2.Your content is held by the LSP for review before sending to a linguist for translation.

3.The file is downloaded by the linguist to their own computer to begin the translation.

4.The completed translation is returned to the LSP. A copy of the files will still be present on the linguist’s computer.

5.The LSP will return the translated content to you.

thebigword Highly Secure Translation Editor

1.Your content is sent to thebigword Translation Management System. This can be automatically transferred from your own content storage system or directly uploaded to thebigword TMS. Both methods are secure.

2.Your content is reviewed by thebigword TMS. A linguist is notified of the project.

3.The linguist will sign into thebigword TMS, accept the job and follow the secure link to open the HSTE. The linguist is required to login to HSTE.

4.Your files are transferred to the linguist by an encrypted connection. Once the linguist has completed the translation a secure deletion process removes any trace of the content from the linguist’s machine. The encrypted file transfer connection returns it to thebigword TMS. You are notified by thebigword TMS that your files are ready to collect or be securely transferred back to your content storage system.

ISO 27001
thebigword is compliant with ISO 27001 for Information Security Management Systems and were the first in the Language Services industry to attain the Award.

ISO 27001 is a very prescriptive standard with specific requirements covering the handling and security of information and is regarded as a ‘milestone’ certification to achieve.

ISO 27001 is about how you handle any piece of information in the business, whether it is written, electronic, spoken, emailed or written on a scrap of paper. It’s about how you manage, secure and identify that information, categorise it and deal with security breaches.

The fact that ISO 27001 is an international standard means that organisations working in global markets have a means of demonstrating to international partners that they have a high level of IT security management. The standard shows that an organisation has the credibility to operate to the same IT security standards as its partners. This credibility is often a deciding factor, giving the certified organisation a competitive advantage.

ISO 27001-compliant implemented organisations across the globe can work together in a common language, lowering cross-cultural barriers and increasing trust.

ISO 27001 certification offers guidelines or best practices in regards to information security.

Working in accordance with these best practices has been shown to:

  • Drastically lower the amount of incidents within a company
  • Processes are pre-defined and easily repeated
  • Distribution of responsibility will be clearly defined
  • Implementing ISO 27001 and keeping it up to date gives you an overview of the overall status of the information security management system (ISMS)
  • Provides motivation towards continuous improvement

Implementing ISO 27001 takes a lot of hard work and investment, with regular audits every six months to a set framework to ensure that your business is upholding the standard and remains compliant. These checks could cover anything from e-mail tracking to risk analysis,and any staff member can be interviewed about the firm’s security policy.

Once an organisation becomes ISO 27001 certified, though, the benefits quickly outweigh initial challenges. In the end, the ISO 27001 certification process has a positive return on investment and a better, more secure future.

You may well be ISO 27001-compliant, and your supplier may be, too – but what about their supplier? And the supplier’s supplier? Everywhere you look, there’s the risk of a leak in data security.

It’s important that the chain is not broken and that any partners – international or not – are either ISO 27001-compliant or are working towards being so in order that IT security breaches do not occur.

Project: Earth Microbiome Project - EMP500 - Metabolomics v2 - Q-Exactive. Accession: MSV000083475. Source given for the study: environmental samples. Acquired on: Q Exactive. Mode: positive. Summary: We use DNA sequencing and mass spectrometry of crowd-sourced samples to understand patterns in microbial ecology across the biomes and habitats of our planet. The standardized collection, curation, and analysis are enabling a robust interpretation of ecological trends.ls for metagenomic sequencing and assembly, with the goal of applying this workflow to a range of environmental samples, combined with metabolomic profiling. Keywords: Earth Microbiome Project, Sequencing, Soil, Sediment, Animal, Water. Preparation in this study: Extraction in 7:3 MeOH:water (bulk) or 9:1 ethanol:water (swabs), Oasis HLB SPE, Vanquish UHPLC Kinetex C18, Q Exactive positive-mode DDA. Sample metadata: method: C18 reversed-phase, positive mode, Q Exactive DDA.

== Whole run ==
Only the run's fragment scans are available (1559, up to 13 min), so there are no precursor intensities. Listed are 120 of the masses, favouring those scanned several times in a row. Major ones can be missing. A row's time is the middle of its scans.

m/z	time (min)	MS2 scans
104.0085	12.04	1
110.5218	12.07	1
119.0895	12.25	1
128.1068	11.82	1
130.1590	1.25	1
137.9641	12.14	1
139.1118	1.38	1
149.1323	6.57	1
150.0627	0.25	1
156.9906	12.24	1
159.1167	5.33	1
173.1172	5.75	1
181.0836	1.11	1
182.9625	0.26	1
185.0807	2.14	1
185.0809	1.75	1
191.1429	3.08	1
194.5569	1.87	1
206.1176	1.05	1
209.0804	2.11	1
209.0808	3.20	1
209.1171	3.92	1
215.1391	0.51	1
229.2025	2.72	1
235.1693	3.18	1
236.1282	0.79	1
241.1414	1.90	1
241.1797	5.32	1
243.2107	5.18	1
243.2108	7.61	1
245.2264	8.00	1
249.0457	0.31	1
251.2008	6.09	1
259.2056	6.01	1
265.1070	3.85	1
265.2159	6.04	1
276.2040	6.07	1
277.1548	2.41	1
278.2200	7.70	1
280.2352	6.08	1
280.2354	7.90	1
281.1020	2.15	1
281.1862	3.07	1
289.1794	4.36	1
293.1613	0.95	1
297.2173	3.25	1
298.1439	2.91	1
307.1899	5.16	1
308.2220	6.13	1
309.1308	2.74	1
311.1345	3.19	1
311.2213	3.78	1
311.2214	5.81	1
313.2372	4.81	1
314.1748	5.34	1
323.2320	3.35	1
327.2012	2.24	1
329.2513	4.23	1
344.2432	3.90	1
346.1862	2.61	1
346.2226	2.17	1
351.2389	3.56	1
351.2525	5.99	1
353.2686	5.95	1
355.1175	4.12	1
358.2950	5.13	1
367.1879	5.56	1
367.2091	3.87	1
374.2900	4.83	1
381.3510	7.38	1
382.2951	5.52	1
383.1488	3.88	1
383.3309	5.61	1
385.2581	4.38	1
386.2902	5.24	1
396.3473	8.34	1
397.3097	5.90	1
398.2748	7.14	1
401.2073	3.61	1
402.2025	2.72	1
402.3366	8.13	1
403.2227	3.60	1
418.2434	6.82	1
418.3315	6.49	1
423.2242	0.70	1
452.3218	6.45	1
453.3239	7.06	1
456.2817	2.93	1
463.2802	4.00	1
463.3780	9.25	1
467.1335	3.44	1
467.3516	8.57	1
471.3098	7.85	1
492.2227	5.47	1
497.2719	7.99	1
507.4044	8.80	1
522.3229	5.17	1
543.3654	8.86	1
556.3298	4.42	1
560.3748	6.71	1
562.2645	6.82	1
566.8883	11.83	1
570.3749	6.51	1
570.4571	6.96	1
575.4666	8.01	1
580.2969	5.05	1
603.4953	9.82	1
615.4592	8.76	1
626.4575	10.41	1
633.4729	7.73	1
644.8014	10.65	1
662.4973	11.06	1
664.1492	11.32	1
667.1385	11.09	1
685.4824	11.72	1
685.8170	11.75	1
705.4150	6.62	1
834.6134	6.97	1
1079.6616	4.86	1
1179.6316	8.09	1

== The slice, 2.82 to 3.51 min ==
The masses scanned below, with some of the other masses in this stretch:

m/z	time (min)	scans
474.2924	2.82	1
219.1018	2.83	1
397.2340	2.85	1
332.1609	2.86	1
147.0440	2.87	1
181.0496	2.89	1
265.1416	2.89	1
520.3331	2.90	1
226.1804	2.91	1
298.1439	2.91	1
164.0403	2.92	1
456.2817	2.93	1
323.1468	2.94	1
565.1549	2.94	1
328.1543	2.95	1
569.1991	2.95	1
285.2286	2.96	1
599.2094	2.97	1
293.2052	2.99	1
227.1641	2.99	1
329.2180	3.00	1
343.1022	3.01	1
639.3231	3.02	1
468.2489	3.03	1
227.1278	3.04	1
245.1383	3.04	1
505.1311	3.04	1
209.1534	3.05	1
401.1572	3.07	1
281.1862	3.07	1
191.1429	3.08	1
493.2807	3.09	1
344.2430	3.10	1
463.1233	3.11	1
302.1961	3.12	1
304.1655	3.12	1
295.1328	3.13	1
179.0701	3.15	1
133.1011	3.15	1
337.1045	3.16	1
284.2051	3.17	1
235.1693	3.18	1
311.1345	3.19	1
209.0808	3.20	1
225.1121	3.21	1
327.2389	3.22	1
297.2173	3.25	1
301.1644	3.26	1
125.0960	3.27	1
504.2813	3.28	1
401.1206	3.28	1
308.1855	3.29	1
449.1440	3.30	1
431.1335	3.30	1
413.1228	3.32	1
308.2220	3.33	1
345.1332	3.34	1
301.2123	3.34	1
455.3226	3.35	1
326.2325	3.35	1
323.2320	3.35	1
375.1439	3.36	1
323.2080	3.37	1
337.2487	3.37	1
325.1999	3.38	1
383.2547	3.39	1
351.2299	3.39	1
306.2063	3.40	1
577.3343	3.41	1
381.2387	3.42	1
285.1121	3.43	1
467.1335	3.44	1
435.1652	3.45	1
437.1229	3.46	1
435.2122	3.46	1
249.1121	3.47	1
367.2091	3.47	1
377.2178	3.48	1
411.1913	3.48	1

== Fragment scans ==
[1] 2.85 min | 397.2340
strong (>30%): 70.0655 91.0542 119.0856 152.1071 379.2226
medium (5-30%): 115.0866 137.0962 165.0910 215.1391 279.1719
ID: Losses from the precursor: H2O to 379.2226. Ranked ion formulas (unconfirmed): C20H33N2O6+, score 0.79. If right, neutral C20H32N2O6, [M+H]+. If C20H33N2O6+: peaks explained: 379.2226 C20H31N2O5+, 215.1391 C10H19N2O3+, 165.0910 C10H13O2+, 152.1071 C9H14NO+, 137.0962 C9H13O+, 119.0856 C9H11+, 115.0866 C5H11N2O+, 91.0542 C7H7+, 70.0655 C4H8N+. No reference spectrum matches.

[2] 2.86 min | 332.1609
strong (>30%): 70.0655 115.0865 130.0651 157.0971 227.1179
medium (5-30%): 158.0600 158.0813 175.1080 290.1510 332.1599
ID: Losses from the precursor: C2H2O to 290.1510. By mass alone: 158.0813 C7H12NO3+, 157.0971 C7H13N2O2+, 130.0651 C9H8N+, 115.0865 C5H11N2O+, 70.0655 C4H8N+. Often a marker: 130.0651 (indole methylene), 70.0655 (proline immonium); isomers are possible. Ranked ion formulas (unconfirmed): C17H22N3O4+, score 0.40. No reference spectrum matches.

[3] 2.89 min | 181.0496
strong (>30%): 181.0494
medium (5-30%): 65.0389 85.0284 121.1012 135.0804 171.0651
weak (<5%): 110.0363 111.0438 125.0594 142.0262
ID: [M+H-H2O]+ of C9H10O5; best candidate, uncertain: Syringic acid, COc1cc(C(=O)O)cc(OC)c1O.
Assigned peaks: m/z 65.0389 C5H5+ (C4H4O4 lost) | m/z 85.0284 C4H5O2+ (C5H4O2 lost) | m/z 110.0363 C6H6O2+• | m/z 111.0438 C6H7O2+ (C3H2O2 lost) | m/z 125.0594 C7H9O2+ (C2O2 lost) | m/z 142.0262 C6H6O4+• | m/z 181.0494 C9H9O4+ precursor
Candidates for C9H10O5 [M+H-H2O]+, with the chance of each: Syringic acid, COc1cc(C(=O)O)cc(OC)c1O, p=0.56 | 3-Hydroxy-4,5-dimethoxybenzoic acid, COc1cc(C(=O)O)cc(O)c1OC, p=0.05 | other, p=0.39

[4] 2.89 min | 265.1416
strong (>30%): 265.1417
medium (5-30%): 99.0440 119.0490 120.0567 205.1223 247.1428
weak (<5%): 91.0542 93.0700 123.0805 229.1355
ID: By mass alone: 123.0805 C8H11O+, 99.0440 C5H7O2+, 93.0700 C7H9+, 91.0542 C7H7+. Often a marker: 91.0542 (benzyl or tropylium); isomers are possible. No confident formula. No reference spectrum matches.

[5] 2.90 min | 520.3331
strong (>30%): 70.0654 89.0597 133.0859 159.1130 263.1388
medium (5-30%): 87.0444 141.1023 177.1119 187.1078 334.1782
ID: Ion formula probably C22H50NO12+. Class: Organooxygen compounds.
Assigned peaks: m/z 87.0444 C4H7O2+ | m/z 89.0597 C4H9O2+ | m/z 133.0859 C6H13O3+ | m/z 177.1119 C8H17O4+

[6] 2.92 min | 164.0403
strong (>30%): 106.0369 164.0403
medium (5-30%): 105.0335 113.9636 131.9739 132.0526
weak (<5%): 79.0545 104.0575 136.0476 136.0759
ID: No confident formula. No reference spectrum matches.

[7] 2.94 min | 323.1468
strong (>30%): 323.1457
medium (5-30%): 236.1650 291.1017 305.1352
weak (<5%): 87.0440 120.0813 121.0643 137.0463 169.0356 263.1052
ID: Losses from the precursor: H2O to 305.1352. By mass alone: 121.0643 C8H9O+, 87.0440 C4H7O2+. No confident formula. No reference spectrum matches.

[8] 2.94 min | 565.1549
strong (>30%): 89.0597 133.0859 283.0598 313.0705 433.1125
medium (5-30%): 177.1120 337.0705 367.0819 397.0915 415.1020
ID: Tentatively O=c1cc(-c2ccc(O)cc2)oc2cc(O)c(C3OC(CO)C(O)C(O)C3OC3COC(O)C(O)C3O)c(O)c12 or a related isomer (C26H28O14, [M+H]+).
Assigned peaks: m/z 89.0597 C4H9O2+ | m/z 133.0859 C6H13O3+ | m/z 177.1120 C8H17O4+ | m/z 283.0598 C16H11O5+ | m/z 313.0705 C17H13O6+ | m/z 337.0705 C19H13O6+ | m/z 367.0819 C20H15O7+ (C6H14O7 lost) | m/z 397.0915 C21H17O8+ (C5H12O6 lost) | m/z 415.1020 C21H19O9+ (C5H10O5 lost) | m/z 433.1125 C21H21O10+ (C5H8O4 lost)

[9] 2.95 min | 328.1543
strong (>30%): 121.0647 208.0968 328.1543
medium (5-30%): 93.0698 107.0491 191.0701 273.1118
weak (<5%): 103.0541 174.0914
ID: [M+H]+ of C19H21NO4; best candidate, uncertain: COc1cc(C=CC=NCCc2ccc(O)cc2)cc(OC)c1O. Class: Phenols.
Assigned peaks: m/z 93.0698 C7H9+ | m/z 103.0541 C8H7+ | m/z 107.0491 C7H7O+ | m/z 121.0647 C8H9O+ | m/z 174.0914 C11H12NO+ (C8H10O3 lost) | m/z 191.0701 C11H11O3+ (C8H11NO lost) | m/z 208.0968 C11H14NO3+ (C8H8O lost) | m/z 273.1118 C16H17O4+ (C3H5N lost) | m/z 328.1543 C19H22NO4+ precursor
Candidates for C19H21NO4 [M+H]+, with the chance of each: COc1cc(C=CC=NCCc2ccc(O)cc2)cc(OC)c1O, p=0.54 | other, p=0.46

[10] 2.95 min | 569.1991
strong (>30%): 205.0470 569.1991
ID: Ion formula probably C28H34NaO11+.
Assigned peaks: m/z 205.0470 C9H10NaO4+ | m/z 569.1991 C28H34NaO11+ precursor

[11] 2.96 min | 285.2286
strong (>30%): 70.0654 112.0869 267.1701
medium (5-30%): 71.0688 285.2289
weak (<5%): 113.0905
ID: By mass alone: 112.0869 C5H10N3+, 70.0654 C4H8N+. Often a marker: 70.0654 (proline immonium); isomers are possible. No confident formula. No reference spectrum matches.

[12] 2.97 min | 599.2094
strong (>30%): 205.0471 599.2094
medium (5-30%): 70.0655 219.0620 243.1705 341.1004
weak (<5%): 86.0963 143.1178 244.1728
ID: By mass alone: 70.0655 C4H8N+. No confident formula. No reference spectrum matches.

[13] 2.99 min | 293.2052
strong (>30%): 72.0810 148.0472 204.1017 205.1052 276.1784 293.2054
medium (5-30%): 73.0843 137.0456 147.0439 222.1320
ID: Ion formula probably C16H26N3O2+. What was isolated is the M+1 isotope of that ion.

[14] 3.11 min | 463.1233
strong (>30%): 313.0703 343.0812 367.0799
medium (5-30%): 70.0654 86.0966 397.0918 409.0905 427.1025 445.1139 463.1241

The ISO 27001 Standard ensures that businesses meet the rigorous requirements of multinational customers in terms of protecting their data and information.

It covers ten major areas, including:

  • Compliance
  • Business continuity planning
  • Physical and environmental security
  • Personnel security
  • Asset control
  • Security policy

The ‘Darwinian’ nature of IT security
The point is that IT security has almost become Darwinian in its nature, with hackers – the predators – becoming ever more sophisticated in their efforts to track down their prey: secure data and information.

But as they evolve, so do the defence mechanisms designed to resist them.

Everyone on board
With this in mind, how do you go about ensuring that you are doing everything you can do to avoid or minimise a cyber attack? Have you communicated your security and compliance guidelines across your organisation in a way that is detailed and easy-to-follow? If you’re a multinational organisation, have you translated and localised these guidelines for your multilingual workforce?

It is worth ensuring that all staff can see how the business is meeting its compliance goals, while understanding the importance of why it’s being done. Providing training to client account managers ensures content safety. Companies are all too aware that a security breach, no matter where it occurs in the production chain, can have catastrophic results for them. So they are becoming increasingly savvy in securing data, as well being more technical.

It is now commonplace for clients to ask detailed technical questions around data storage and data security, even down to what brand and version of encrypted hard disks are in place. Recently, one of thebigword clients inquired what version of firmware it was using on its various firewalls.

It is clear that maintaining the integrity of valuable data is becoming progressively important on an almost daily basis. Hardly a week goes by where there isn’t a major news story around a severe data or compliance breach.

You may believe you are Secure and Compliant today: but unless you maintain the significant investment, internal awareness, and training to keep up with the ever changing environment, you may not be Secure and Compliant tomorrow.

thebigword ensures that security and compliance is not an afterthought. It is the very foundation on which everything is built upon and weaved into every aspect of the process. It is the standard our clients and prospective clients – many of them huge multinational corporations or even government and military bodies – expect of us; and which we expect of our own suppliers